Any advice you’d pass along to illustrators just getting started?
Don’t give up. I think this business likes to put people through the wringer to see how well they react to pressure and how quickly they might fold. There’s so little in the way of recognition you get before you actually make it. Like the artists we see in museums. Most never made it big while they were alive. We’d prefer to make a name for ourselves in our lifetime but getting people to actually look is the problem. Illustrating in itself is just not enough. Don’t hope that someone will see your genius one day and offer you a six-figure job, put yourself out there. Send postcards, join groups, be as active as you can. The right person will eventually see you. I believe that because I can’t afford not to. Otherwise I would have given up a long time ago.

Anything else you’d like our readers to know?
Yes, don’t ever tell someone they can’t do it. That breaks so many spirits. It only takes one disparaging word to make someone quit, don’t be that one.




Tuesday, November 2, 2010

Marsha Riti

Marsha Riti's illustrations glow with playful energy. She is currently working on a Halloween book for Pelican Publishing and I'm bummed that I'll have to wait another full year to get a copy! You can see more of her work at marshariti.com.

How did you get started in illustration?
I have always loved to draw, but until recently, I was unsure about what I wanted to do with it. What got me hooked was a class I took through the Austin Museum of Art. The class was all about children's book illustration and Mark Mitchell taught it. The class really helped me visualize what it takes to get into the market.

What is your favorite medium?
I use a lot of watercolor, but I wouldn't say that it's my favorite. I would like to get back into painting with acrylics. 
Can you describe your usual work process for us?
I am always experimenting. Currently I am doing my original finished drawing on Bristol board. I then scan the drawing and transfer it into Photoshop. There I use Photo Merge to put it back together, clean it up and use levels to adjust the contrast. The cleaned-up digital image is then printed out full size with room to spare onto 90 lb. hot press watercolor paper. This whole process allows me the freedom to create a detailed image without the worries associated with tracing. I also feel freer to experiment while painting, if I make a crucial mistake all I have to do is print out another "drawing". 
Do you write as well as illustrate your own stories? 
I have done some writing. Pursuing illustration and writing is really difficult. You have to hone both crafts at the same time. Currently I am taking a class at ACC (Austin Community College) with Liz Garton Scanlon. She is really great and the class is super informative. 

Do you illustrate full time or do you also have a day job? How do you balance the different aspects of your life?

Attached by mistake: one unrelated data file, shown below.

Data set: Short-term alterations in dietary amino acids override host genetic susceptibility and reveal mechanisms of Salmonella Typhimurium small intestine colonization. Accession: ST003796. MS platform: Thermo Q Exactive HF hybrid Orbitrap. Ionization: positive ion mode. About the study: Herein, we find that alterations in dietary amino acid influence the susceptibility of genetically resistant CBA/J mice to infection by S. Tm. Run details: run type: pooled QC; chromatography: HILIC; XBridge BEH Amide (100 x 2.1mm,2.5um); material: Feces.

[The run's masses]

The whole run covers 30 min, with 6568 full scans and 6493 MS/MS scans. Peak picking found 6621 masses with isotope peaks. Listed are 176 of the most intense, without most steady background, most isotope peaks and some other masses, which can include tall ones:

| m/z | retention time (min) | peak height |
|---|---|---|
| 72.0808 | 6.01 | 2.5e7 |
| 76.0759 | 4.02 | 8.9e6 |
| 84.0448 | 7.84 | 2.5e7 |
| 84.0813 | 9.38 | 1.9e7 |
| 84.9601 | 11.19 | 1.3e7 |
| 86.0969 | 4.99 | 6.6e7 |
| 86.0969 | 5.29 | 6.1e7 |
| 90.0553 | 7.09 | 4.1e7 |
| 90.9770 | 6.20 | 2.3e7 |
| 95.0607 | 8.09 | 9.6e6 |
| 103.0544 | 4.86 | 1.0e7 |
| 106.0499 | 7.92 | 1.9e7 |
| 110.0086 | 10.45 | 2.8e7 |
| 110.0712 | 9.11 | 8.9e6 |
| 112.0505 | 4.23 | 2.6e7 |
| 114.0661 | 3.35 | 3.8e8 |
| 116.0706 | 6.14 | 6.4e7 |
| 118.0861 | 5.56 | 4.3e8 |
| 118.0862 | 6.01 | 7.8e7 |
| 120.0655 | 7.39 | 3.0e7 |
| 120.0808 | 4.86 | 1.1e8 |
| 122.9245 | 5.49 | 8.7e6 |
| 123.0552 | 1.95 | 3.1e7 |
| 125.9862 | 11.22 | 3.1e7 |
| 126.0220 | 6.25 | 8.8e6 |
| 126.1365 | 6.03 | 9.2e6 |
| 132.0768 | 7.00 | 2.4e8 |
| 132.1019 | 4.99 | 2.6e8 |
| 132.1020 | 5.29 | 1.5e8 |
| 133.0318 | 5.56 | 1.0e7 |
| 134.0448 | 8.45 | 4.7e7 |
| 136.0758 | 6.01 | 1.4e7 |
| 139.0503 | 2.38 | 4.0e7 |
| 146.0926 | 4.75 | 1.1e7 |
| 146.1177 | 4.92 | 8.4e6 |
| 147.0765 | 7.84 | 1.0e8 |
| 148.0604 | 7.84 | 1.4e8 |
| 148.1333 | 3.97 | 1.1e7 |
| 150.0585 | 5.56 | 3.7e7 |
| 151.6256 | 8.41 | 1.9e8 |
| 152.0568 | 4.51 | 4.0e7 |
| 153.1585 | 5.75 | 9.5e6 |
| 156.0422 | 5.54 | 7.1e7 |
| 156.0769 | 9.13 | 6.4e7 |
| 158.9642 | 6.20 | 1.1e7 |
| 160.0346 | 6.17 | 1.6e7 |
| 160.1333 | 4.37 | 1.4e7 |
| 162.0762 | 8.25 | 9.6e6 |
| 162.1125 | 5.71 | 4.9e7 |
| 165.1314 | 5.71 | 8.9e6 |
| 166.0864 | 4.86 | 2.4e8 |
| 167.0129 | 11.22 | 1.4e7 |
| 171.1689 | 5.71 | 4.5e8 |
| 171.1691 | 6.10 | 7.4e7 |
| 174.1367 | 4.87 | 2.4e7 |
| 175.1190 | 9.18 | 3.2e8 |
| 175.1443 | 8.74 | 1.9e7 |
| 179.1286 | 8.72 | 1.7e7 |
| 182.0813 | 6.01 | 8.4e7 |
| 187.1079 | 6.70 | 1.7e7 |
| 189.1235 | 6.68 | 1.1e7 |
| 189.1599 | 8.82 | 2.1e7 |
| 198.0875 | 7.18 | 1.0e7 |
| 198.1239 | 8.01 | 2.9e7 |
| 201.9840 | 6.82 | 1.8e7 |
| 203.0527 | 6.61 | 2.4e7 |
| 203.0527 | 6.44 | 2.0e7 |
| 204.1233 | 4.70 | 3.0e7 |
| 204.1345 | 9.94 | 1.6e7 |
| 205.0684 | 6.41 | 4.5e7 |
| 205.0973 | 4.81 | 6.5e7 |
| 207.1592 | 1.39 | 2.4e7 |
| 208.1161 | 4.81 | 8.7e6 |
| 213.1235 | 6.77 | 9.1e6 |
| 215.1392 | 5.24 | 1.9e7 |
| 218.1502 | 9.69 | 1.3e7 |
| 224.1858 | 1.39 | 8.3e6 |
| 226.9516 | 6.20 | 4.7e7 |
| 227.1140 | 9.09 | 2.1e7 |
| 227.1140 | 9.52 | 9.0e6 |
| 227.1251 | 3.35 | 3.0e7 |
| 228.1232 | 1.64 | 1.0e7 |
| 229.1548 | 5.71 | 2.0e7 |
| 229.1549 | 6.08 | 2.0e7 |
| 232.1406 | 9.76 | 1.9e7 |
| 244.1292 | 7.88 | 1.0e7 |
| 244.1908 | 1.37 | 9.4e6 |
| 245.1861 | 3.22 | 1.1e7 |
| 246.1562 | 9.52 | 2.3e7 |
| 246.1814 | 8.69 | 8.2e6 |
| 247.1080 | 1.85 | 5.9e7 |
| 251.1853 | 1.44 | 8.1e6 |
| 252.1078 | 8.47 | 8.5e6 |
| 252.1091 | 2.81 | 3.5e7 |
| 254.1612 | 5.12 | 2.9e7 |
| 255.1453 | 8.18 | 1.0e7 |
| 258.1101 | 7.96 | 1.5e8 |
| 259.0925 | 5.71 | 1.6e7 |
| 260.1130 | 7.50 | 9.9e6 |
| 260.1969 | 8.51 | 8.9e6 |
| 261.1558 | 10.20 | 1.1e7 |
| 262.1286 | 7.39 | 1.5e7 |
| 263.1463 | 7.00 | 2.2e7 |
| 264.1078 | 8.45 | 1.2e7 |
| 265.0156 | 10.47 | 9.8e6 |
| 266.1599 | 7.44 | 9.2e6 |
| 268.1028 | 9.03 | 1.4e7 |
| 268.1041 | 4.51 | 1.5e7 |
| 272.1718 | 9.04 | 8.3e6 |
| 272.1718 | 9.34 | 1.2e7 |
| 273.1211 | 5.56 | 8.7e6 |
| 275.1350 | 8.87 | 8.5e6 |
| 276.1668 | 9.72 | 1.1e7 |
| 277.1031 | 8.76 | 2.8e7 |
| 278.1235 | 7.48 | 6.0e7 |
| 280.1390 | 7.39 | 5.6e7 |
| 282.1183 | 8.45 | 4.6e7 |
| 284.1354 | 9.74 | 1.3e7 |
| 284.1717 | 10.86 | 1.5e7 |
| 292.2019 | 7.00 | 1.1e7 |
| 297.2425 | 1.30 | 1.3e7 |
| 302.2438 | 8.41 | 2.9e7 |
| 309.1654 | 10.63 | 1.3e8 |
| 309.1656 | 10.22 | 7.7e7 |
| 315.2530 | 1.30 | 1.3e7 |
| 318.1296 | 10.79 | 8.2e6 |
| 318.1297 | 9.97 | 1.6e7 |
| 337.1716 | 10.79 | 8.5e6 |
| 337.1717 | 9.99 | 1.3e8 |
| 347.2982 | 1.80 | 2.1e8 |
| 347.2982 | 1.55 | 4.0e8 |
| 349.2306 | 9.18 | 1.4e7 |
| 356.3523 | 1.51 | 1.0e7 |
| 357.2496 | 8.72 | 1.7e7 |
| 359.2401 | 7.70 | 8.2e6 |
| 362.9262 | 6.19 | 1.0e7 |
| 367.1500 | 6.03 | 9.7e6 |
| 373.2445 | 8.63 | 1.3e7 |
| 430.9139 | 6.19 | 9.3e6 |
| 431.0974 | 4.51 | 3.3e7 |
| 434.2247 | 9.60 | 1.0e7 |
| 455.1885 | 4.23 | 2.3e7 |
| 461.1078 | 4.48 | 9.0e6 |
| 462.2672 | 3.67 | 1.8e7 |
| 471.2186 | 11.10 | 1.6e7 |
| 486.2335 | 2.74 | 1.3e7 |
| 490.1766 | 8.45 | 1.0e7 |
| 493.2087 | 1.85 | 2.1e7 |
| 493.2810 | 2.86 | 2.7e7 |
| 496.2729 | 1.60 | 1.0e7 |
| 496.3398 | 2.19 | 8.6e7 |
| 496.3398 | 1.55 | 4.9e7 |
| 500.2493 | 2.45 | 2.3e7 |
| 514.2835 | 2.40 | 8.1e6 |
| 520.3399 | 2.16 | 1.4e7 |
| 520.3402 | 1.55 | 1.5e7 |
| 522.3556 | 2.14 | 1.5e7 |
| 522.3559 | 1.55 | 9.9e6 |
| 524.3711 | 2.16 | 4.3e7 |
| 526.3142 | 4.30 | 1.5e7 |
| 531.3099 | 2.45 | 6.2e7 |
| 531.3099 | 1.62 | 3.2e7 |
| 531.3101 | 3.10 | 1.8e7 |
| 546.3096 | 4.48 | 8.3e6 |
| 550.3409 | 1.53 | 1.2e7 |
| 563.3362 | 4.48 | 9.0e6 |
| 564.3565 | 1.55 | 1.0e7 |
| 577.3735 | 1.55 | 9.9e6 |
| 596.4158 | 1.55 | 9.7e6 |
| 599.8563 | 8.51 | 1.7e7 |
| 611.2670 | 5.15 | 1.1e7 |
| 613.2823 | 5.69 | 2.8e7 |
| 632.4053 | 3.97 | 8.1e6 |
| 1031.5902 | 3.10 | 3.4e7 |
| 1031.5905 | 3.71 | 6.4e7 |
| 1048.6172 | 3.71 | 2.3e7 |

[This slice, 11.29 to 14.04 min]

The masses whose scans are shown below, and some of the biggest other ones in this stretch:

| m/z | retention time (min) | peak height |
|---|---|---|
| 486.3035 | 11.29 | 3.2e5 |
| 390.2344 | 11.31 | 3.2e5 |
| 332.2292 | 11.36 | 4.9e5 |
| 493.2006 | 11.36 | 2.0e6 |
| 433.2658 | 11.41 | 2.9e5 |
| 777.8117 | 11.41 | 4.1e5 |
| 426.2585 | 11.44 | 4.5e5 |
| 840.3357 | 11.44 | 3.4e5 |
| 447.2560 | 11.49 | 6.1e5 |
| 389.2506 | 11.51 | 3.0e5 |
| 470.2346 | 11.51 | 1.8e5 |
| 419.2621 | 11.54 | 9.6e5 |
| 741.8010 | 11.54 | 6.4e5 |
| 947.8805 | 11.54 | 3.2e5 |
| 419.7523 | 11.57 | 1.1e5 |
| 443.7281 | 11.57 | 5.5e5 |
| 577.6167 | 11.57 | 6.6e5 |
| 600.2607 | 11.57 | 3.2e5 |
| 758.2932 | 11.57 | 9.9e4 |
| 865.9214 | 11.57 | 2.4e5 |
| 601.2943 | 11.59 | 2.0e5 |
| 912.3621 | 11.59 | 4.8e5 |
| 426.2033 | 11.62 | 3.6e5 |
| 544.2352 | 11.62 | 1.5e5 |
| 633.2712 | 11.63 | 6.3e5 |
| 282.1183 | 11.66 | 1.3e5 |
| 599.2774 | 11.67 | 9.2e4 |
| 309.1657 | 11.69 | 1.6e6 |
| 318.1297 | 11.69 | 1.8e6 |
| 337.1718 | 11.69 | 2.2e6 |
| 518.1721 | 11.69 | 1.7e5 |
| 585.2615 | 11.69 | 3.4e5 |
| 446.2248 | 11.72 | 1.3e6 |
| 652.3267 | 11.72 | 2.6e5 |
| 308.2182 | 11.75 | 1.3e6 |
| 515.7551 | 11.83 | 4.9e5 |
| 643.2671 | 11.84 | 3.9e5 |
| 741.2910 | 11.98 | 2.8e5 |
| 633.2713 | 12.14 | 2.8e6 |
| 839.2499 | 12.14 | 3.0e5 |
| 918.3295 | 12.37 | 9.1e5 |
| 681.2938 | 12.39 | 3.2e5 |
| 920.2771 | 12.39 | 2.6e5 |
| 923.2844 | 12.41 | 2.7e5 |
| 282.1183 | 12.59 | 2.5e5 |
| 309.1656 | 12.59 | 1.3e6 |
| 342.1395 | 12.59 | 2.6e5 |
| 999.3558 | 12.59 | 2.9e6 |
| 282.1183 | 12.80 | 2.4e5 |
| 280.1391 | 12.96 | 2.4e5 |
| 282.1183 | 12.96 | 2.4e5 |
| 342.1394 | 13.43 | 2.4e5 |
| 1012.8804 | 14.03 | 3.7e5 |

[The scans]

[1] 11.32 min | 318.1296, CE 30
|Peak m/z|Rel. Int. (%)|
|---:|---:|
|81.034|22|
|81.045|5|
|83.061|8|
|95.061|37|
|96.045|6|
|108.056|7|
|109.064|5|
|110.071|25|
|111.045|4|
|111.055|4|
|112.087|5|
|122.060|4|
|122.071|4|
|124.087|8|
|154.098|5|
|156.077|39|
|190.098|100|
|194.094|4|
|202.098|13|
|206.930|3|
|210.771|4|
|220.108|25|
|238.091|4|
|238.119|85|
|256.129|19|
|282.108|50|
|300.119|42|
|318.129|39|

I have a day job checking at Natural Grocers. I really enjoy working there because my co-workers and customers are awesome, and most importantly it's a low key position with very few responsibilities. I only work part-time so the rest of my time is spent on different aspects of the business of illustration and bettering my craft. I still need to write out an illustration schedule but my day job's schedule is still not quite set, making the former difficult. 
Where in the country do you live? Could you describe your studio and include some photos?
I live in Austin, Texas, and yes, it is awesome here. I have a shared studio with my boyfriend. In it sits my wooden desk, completely surrounded by reference materials and inspiration. Also in the room is a computer equipped with Photoshop, a scanner, and a large format printer. During this time of year, I like to work with the widows open listening to the local classical station KMFA streaming off the internet. When I am not tethered to my desk or computer I make Flight Path coffee house my studio. This is a great way to keep myself from cleaning house instead of creating.


Tell us about your education and training. Did you learn more through school or your own experiences? 
I have a BFA in studio art and I have continued my education though local resources. I also do a lot of self-education though reading, observing, and doing research on the internet. Here are some good websites: Zero 2 Illo, How To Be A Children's Book Illustrator, and Illustration Mundo. I also feel very strongly the act of doing is one of the best forms of education. If you want to be an illustrator then illustrate. I think that all learning builds upon itself; my formal education and self-education are reliant on each other, neither better than the other. 
What is your website?
My website is marshariti.com

Tell us about your current project.
I am currently working on a Halloween themed book for Pelican Publishing. I am really excited about it and I hope all of you see it next Halloween! I'll keep you informed. I am also in the middle of revamping my website, which will have a brand new portfolio and other fun amenities. Lastly, I am constantly working on my own book tentatively titled "The Pottery Lesson". I can't help but keep fussing with it, rewriting and redrawing the entire thing every couple months. It just gets better every time I revisit it.
Who are your favorite children’s illustrators or authors?
I am a big fan of William Steig for writing. As for illustrators (these may not necessarily be for children): Katrina Kopeloff, Lucy Knisley, Israel Sanchez, Adam Quest, Luc Melanson, Andrew Bannecker, Dan McCarthy, Jay Ryan, Tracy Bishop, Gary Taxali, Jim Bradshaw, Matthew Scott, Laura Perez, Steve Purcell, Hank Ketchem, George Herriman, Walt Kelly, Winsor McCay, and I could keep on going...

What inspires you?
Everything.
What do you like to do when you aren’t working?
I love eating bagels! I could eat bagels all day long. I also enjoy gardening, sewing, doing ceramics, cooking, cleaning, riding my bike, taking walks, watching Hitchcock movies, playing video games, and hanging out with friends. 

What job would you like to have if you weren’t an artist?
If I were more proficient with math, I would love to be a mechanical engineer. I am very methodical, and problem solving is one of my favorite things to do. I also love figuring out how things work.

Any advice you’d pass along to illustrators just getting started?
"Learn to make 'memory sketches.' That is of wonderful advantage to any artist [...] Why? Simply because I have studied these things with my eyes; I have put them up here in my cranium, and they'll stay there till I need them."                   
--Winsor McCay from a newspaper interview, Atlanta Constitution, June 11, 1911. Reprinted in Dreams of the Rarebit Fiend by Ulrich Merkl, page 135.

Another piece of advice: Satisfaction will be your downfall. Everything can always be improved upon!